The Seven Rules of Authorship

Here are our first three of seven rules for writing a newsletter, but they can also apply in large part blog posts, articles, booklets, and so forth.

Rule #1: Tell them what they need to know, not everything that you know.

Most writing is far too prolix and verbosity has become endemic to our society. But less IS more in writing, so how do you control your propensity to open the verbal floodgates?

Put yourself in your readers’ shoes. Ask what they would need to know on any given topic to be able to pragmatically apply useful techniques immediately. Newspaper articles are written in an “inverse pyramid” style, so that the most important information comes first, and the less important can always be edited out at the end for space limitations.

You have no such luxury in a newsletter that we’re advocating be confined to about a screen or 800 words or so. (An average magazine page, without advertising, has about 800 words.) So ask yourself merely this: What are the three or four most vital points and how can I express them with a minimum of verbiage.

Which leads us to rule #2.

Rule #2: A picture is worth 1,000 words but an example is worth 1,000 pictures

People relate best and most immediately to situations with which they are familiar and/or in which they’ve found themselves (or could readily imagine themselves). Consequently, use personal stories and examples to make your points, which will both dramatically shorten your article and also bring life to it.

For example: “Have you ever been in a classroom where the professor tells you everything he or she ever learned but doesn’t respond to a question and rarely looks up from the  notes? How effective was that learning compared to the professor who wades through the room interacting?”

You’ve been there, and so have we, and you can see (visualize, remember) immediately what that was like and why the point is so valid. There’s no need to try to translate a conceptual theme using thousands of words.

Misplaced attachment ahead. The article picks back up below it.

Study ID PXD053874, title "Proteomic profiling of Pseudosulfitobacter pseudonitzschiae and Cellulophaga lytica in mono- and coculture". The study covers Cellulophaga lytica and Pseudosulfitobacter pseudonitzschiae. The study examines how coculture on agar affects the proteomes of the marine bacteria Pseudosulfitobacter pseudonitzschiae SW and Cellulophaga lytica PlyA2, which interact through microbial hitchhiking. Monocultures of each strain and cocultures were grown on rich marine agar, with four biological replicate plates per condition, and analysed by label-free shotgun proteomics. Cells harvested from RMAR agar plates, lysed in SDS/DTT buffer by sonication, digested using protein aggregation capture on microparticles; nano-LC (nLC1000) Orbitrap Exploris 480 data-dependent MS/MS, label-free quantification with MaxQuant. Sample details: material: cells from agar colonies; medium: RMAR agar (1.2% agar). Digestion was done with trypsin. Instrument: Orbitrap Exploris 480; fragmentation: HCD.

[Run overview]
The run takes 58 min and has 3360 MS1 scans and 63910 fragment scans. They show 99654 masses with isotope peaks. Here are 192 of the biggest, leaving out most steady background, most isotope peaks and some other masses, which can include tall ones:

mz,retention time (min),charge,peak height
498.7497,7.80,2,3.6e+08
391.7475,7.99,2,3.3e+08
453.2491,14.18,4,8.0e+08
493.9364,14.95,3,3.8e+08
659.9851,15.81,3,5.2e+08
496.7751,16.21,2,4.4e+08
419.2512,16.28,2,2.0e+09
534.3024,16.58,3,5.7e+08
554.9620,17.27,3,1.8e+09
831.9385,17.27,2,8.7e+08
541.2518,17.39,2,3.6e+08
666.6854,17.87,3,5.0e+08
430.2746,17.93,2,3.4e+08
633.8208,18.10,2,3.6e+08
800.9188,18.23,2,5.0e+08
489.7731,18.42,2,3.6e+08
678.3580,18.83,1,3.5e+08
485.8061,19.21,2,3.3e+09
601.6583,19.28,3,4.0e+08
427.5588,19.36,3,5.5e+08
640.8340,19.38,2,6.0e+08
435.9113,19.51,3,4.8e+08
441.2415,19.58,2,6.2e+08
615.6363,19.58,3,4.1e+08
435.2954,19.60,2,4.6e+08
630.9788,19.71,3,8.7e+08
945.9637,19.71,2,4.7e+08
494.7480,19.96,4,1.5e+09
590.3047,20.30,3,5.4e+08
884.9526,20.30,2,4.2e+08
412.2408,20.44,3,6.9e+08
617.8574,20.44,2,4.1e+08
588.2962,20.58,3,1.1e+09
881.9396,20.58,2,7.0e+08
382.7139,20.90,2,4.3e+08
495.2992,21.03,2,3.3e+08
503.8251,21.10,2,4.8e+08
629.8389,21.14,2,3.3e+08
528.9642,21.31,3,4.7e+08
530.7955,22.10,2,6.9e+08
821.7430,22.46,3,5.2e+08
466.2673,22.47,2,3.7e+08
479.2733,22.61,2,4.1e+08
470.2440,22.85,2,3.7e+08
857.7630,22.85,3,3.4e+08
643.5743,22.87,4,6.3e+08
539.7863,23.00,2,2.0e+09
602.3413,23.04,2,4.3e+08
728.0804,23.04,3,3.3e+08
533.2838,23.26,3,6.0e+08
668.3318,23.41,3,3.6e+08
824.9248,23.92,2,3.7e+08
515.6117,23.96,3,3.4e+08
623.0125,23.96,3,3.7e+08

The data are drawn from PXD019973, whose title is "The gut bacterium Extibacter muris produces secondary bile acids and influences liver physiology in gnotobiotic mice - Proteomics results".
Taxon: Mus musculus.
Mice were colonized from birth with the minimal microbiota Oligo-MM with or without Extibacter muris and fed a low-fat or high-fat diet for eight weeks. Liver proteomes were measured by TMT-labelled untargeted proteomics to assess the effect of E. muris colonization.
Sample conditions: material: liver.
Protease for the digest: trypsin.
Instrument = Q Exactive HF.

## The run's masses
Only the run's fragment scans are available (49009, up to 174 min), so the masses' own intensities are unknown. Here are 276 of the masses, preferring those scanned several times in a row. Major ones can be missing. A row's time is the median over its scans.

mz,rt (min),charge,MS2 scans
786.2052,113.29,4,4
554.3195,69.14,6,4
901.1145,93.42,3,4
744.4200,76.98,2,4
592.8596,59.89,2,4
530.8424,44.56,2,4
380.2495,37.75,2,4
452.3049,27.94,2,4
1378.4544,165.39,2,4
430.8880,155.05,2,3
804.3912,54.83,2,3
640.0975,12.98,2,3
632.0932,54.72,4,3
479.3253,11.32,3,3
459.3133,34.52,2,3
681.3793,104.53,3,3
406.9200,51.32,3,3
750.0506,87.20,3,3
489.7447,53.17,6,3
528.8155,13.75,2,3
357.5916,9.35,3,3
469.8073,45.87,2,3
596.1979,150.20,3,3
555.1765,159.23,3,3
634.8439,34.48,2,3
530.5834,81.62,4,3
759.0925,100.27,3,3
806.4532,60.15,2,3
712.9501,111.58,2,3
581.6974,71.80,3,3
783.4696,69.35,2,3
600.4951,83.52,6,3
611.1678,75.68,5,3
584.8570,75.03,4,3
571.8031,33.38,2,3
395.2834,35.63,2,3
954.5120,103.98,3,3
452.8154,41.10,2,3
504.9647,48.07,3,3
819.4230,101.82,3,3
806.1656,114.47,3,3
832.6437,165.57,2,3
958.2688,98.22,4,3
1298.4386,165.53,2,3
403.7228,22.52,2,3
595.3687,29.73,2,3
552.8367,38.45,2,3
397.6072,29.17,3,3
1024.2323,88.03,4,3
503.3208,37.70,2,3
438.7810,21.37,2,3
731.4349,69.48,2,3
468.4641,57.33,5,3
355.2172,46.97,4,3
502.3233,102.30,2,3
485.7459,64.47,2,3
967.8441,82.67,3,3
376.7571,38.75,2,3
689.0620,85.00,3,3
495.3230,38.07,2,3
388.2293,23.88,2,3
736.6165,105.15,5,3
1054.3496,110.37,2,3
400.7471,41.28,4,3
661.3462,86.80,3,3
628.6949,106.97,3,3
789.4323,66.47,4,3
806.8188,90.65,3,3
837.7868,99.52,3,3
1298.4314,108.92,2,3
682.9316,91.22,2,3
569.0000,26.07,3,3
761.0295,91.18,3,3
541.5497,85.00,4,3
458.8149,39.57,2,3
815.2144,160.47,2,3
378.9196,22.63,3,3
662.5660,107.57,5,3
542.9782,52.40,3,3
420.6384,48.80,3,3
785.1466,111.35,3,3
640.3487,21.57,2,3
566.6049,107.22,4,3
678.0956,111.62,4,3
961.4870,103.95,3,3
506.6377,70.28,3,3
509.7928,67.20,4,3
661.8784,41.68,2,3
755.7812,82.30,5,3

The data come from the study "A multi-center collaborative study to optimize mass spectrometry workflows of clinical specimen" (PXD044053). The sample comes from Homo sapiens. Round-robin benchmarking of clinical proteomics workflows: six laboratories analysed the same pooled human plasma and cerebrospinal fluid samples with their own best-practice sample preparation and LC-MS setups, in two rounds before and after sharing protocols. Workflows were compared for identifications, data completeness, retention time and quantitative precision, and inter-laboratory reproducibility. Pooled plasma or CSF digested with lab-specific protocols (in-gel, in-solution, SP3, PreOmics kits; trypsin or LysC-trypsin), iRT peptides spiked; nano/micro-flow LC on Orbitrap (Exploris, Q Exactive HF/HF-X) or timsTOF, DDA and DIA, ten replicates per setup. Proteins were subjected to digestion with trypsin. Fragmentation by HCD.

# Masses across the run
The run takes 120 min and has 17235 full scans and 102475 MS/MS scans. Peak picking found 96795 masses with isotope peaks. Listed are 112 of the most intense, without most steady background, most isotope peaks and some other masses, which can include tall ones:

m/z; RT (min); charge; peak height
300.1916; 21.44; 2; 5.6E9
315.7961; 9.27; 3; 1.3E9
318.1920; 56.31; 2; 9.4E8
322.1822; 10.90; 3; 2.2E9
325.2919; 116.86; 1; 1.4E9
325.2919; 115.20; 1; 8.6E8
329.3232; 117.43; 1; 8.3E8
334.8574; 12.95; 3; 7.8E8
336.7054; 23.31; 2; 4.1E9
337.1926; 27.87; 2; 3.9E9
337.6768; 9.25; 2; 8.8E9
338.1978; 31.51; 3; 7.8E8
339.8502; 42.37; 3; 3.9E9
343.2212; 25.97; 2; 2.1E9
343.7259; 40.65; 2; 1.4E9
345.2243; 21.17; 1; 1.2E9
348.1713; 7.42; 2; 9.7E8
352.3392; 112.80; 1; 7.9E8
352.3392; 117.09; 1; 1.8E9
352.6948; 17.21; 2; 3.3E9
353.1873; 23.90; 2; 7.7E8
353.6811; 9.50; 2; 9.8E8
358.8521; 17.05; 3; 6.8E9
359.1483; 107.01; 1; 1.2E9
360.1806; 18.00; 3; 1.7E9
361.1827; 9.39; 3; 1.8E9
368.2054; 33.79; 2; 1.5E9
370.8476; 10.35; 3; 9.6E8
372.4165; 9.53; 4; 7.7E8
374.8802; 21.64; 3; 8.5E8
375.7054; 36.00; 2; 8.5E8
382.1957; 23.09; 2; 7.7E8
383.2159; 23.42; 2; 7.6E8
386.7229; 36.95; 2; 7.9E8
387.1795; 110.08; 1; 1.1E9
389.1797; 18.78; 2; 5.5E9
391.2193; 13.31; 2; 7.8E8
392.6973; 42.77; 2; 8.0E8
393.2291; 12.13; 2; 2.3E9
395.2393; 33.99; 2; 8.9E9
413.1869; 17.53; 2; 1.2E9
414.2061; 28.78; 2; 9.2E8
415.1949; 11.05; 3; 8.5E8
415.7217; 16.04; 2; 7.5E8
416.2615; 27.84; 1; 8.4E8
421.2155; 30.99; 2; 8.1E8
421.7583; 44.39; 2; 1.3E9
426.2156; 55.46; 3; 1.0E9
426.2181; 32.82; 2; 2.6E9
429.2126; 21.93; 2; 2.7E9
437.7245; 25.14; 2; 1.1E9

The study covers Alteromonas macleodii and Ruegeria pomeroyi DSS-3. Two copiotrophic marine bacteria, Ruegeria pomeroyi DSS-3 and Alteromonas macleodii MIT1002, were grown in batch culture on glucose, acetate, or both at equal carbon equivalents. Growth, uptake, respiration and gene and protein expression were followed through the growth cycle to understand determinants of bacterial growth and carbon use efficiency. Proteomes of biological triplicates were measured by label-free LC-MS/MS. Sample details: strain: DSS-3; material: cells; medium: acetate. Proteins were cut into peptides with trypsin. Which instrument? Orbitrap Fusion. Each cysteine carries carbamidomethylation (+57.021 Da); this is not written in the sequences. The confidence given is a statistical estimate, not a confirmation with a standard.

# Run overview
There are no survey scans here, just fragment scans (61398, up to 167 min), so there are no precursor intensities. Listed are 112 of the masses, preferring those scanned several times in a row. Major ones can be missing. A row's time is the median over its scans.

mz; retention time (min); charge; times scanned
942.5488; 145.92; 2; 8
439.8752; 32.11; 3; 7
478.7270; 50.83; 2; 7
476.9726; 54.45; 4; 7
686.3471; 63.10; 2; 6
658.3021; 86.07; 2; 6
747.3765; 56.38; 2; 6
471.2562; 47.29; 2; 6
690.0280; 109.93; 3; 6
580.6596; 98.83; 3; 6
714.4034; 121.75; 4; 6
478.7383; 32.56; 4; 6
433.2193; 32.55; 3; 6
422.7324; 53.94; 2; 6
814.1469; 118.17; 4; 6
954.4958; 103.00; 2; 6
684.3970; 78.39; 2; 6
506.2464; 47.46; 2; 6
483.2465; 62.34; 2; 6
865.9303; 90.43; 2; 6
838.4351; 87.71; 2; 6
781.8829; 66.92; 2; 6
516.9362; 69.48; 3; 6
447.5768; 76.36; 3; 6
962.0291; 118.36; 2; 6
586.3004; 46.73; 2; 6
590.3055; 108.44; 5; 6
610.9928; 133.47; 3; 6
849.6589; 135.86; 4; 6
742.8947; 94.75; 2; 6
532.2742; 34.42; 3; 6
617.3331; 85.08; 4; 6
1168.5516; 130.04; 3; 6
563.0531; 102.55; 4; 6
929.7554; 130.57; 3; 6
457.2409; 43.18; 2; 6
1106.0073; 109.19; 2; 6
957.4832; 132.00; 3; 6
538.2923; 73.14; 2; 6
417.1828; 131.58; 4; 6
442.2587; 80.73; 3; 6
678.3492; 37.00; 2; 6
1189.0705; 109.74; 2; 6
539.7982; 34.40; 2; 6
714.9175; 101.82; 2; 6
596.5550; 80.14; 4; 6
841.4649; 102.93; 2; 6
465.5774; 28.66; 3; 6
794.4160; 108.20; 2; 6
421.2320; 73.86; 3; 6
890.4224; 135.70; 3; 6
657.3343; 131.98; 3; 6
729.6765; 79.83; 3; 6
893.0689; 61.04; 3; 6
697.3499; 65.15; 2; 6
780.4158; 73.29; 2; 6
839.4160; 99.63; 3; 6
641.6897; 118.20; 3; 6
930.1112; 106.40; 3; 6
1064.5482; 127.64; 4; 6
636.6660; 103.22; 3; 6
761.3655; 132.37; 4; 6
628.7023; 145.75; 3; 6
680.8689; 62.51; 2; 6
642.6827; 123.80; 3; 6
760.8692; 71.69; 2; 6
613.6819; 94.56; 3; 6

Try to describe a spiral staircase with your hands at your side. At best you’ll say that it’s a continuing 360-degree, ascending stair which revolved back upon its own central axis.

That’s nowhere as effective as saying, “Picture a corkscrew….”

Rule #3: Don’t use no bad grammar

Don’t fall victim to the debasement of the linguistic currency.

The Internet is largely informal, to the extent that you can readily find obscene and scatological references on Facebook and YouTube (which is the web at both its best and its worst in terms of what’s posted there).

Keep your content civil and intelligent, as if you were conversing with acquaintances you’ve met with, but not family or friends at a hockey game. You’re not talking to insiders, but to those with whom you may do business some day. You don’t want to offend, you want to impress.

If needed find an editor or someone who will simply read your newsletter before publication for obvious errors. For example, the correct phrase is “between you and me,” not “between you and I,” even though the latter may seem more refined. You don’t have to know that the reason is “between” is a proposition which takes the objective “me” and not the nominative “I,” but you do have to get it right.

If you’re grammar is isn’t correct, and you’re not smart enough to find someone to correct it, why would your products and services be any better?

This is an excerpt from my new and upcoming book Million Dollar Web Presence Leverage technology to build your brand and transform your business, which I am coauthoring with Dr. Alan Weiss and which will be published by Entrepreneur Press.

© Chad Barr 2011. All rights reserved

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